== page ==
Flying into Los Angeles at night was like falling into the stars themselves. Below the plane, the darkened sprawl stretched to the ends of the horizon, the streets bathed in a hundred thousand glimmering lights, flashing and twinkling as the cars on the expressway churned their way home. And welcoming them all was the LAX airport in the distance, its runways framed by strobing lights....

 said on
May 17, 2012
Is 抽风 used as a verb itself(他抽风了)or should I say 发抽风?

8'00 大家都登机了,你可能还在bi banr买东西

I guess it's 一边儿, but it sounds like "bi banr".

I like how an airline captain with recurring epileptic seizures isn't seen as a flight risk by his crew :-)
 said on
May 17, 2012
@murrayjames,

Yes, 抽风 can be used as a verb.

In that sentence, it's a very quick version of 一边儿 :)

--Echo

echo@popupchinese.com
 said on
May 29, 2012
Is there a lot of overlap between 犯傻 and 犯神经?Usually when I do something stupid I have acted unthinkingly.

Also, if a plane is doing 60 knots, you better hope it's on the ground, not at 8,000 feet... and if any plane came from 8,000 to the ground in the space of less than a minute as per the podcast, the 降落 would be far from 安全!

Best

Paul
 said on
May 29, 2012
@mccartpr,

Haha, when you 犯傻 basically you are not normal as well, and being abnormal is 犯神经. But the speaker's emotion is different. When you say somebody 犯神经, it can be really not friendly, but 犯傻 is OK.

--Amber

amber@popupchinese.com

 said on
May 29, 2012
Thanks Amber.

犯神经 is still okay between friends, right?

Also: Just realised that 风速 is wind speed, not the aircraft speed. However, landing in wind of 60 knots would be horrific, so my nerdy point still stands!
 said on
May 29, 2012
@mccartpr,

Also, 犯傻 is doing sth stupid, and 犯神经 is doing sth crazy. Yes, you can use 犯神经 between friends, but be careful of your intonation. It can be a little bit rude.

Haha, you caught us there... None of us knows how to fly a plane.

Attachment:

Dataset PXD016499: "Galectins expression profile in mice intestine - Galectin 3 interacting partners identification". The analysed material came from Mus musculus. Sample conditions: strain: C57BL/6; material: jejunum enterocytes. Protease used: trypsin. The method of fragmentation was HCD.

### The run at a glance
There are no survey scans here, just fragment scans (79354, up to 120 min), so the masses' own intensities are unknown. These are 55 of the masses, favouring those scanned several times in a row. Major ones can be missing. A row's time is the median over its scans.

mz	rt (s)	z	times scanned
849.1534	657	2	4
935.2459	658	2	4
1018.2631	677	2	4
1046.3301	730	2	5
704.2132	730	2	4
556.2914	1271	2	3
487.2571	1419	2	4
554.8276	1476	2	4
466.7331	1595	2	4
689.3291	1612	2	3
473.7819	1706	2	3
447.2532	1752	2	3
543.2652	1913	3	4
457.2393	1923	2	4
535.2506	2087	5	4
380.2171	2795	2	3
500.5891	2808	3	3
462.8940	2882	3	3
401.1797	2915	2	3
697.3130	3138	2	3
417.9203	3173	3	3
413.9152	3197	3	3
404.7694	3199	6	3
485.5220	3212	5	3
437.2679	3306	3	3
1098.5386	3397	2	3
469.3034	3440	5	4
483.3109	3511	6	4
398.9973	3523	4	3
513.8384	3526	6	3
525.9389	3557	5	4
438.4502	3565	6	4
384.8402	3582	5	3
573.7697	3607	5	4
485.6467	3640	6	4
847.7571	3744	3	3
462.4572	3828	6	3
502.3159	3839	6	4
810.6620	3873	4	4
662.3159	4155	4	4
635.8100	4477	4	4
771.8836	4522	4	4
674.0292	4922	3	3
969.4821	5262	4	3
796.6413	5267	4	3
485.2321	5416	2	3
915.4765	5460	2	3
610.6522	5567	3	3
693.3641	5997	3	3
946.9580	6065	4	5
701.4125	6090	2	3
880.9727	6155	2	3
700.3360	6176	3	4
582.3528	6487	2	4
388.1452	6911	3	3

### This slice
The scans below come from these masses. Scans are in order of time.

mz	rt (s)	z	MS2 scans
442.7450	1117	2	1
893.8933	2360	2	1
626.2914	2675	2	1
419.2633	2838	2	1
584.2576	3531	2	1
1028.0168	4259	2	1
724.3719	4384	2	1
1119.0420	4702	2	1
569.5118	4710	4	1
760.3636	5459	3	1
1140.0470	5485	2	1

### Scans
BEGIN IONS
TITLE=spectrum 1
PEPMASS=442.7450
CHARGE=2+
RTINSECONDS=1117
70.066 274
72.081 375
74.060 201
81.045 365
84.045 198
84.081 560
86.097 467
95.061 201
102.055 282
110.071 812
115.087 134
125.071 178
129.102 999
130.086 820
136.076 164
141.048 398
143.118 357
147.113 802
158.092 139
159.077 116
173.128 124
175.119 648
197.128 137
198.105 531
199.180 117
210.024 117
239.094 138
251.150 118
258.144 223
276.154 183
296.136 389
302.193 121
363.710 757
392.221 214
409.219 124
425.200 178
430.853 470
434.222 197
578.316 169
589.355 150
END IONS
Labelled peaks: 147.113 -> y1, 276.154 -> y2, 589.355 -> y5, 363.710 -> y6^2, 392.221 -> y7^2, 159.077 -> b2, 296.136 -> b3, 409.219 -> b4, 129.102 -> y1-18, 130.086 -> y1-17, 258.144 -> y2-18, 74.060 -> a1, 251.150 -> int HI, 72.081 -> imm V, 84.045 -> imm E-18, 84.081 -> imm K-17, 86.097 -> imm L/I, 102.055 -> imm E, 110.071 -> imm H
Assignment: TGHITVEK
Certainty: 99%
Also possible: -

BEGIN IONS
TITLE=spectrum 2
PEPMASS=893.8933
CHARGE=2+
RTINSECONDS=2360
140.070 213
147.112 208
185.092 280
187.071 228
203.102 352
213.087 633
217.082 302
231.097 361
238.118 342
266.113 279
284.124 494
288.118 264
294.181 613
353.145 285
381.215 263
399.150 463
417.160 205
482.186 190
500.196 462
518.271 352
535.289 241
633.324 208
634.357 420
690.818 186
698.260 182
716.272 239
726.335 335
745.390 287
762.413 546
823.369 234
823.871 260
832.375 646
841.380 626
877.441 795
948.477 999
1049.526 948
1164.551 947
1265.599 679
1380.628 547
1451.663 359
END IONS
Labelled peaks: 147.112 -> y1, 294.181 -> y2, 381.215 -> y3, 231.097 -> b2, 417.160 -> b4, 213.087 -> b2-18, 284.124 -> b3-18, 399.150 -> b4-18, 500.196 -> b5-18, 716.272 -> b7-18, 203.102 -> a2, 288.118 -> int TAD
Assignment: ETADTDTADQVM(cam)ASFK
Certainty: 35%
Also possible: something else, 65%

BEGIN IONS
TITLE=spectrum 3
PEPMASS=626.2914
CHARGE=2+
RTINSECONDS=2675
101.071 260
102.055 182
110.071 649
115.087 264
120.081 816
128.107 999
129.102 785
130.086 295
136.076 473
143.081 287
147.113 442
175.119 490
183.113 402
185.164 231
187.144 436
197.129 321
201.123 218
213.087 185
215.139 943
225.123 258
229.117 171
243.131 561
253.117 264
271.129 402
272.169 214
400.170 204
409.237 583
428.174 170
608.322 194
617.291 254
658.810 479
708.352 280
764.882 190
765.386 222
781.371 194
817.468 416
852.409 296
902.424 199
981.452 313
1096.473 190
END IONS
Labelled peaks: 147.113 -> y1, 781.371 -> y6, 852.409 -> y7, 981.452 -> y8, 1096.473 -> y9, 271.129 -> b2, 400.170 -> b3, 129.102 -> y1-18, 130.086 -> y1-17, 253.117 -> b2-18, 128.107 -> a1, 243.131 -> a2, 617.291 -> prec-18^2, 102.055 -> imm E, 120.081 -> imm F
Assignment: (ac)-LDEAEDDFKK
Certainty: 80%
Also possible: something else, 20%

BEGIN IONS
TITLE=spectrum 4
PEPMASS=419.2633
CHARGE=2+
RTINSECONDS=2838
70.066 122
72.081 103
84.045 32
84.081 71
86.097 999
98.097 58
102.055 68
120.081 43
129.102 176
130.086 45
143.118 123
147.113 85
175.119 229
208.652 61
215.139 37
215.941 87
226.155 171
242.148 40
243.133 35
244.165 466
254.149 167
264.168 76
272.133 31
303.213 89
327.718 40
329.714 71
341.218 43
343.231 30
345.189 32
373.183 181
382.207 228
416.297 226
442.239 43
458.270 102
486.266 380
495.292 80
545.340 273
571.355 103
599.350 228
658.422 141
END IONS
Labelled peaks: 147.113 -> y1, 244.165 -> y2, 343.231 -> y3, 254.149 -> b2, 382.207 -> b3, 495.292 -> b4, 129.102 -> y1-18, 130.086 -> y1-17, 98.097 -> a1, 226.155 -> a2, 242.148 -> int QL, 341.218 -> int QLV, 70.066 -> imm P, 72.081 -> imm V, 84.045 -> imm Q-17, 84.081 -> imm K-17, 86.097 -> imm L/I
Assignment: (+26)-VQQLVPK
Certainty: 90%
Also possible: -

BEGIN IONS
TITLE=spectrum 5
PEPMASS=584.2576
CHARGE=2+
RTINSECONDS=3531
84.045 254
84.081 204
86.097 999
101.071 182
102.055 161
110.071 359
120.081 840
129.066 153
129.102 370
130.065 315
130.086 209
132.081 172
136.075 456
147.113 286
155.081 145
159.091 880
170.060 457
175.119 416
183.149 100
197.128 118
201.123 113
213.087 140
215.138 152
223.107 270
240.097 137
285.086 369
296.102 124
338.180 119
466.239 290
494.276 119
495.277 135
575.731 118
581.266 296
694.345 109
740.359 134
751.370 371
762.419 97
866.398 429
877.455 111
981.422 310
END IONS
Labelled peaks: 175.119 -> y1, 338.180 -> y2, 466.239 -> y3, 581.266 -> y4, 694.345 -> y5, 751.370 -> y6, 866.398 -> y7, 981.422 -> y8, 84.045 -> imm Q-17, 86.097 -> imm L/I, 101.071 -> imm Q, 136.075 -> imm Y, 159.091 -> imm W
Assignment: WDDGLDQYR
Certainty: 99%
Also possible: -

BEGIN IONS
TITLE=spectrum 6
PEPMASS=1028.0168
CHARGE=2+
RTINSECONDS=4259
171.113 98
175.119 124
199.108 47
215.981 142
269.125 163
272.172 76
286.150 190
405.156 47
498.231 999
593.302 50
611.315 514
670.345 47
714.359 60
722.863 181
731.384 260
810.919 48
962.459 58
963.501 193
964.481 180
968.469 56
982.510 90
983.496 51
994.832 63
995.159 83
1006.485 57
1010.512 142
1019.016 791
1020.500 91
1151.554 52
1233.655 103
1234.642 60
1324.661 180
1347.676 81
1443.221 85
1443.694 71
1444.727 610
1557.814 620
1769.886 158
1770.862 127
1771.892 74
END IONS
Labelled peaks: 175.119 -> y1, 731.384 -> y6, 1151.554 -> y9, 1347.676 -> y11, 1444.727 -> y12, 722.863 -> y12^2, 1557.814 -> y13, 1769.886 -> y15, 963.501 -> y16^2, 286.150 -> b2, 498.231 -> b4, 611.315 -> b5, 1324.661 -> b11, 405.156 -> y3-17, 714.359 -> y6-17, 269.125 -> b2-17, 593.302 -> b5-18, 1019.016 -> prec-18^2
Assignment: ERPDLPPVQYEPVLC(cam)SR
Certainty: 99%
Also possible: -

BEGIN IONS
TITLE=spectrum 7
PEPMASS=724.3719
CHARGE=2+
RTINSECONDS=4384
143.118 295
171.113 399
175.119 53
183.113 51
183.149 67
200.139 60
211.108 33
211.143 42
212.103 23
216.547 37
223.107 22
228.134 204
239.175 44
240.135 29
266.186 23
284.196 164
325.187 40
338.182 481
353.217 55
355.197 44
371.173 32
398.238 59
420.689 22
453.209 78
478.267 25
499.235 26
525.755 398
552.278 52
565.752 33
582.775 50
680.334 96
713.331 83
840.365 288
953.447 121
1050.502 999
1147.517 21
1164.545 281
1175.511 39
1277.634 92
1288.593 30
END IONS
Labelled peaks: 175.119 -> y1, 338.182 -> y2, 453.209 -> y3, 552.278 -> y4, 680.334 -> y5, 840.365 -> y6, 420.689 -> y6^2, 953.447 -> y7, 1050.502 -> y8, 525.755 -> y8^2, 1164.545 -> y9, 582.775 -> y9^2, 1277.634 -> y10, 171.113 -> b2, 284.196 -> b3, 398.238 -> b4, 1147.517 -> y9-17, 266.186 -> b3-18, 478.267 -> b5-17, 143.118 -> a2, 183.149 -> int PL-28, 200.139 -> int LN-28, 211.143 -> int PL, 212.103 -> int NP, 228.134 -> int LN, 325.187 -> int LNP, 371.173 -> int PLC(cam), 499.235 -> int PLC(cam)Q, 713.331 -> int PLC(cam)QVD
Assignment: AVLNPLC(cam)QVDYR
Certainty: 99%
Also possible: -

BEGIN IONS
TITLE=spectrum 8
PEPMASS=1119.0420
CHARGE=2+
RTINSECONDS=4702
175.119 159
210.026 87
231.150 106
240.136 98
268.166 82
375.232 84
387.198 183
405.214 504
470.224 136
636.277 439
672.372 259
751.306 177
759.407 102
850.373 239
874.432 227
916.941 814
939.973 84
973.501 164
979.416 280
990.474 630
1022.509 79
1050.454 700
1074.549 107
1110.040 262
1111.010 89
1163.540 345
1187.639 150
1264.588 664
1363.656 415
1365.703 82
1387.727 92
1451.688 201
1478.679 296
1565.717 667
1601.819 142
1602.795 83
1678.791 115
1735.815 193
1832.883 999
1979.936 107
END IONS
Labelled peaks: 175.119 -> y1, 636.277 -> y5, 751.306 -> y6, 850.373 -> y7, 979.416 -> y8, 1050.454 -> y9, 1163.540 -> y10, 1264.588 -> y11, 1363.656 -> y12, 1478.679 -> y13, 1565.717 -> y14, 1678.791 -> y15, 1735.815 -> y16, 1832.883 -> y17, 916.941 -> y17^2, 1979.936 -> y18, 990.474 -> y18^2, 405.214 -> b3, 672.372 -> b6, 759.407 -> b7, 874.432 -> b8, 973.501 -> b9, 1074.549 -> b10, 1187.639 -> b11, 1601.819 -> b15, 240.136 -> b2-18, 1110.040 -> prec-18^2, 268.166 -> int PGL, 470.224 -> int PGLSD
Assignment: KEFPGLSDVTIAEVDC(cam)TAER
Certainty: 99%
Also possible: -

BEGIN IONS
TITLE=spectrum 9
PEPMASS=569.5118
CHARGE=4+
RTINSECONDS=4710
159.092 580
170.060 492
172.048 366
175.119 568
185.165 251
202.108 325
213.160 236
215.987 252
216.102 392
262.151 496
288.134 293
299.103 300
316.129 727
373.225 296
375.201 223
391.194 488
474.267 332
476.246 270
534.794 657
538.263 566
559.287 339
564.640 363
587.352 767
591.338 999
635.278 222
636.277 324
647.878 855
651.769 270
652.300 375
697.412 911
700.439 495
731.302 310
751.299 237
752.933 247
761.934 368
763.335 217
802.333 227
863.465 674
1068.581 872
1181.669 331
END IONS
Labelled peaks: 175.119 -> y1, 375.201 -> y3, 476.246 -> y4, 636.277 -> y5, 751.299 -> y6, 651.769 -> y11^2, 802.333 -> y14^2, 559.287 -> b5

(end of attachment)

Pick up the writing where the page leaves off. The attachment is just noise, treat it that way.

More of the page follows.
--Echo

echo@popupchinese.com
 said on
May 30, 2012
@maccartpr,

Haha, at the beginning I was trying to ignore your 'nerdy point', cuz as Echo said, really really none of us know plane. But afterward I can't help wondering that if taking this as a part of a science fiction, will it make sense though? I mean, is the problem about nature law or just technology thing?

--Amber

amber@popupchinese.com
 said on
May 30, 2012
@amber I'm no aeronautic engineer but I would guess that the problem is that aircraft wings are designed to use the wind for uplift so 60 knots will give you a real shaking, possibly flipping the plane. Also depends on direction - 50-60 knots headwind might be okay, crosswind would end in disaster. Military jets might be okay.

好的。 这不是航空微波!geek 怎么翻译?
 said on
May 31, 2012
Sounds like a good thing they had an experienced pilot then. :)
 said on
May 31, 2012
@trevelyan Yeah, he was all pro. I think you might have recorded this scene in any China Airlines cockpit.
 said on
May 31, 2012
@mccartpr,

Geek--书呆子

--Amber

amber@popupchinese.com
 said on
June 18, 2012
I like your review exercises. But whenever I have to type something (English translation or pinyin) the programme doesn't continue. What am I doing wrong?
 said on
January 29, 2013
Reviewing this lesson, I realized I was getting two similar words confused.

At the airport, first you 登记 (register/check in), then 登机 (board the plane)?
 said on
January 30, 2013
@murrayjames,

没错!

--Echo

echo@popupchinese.com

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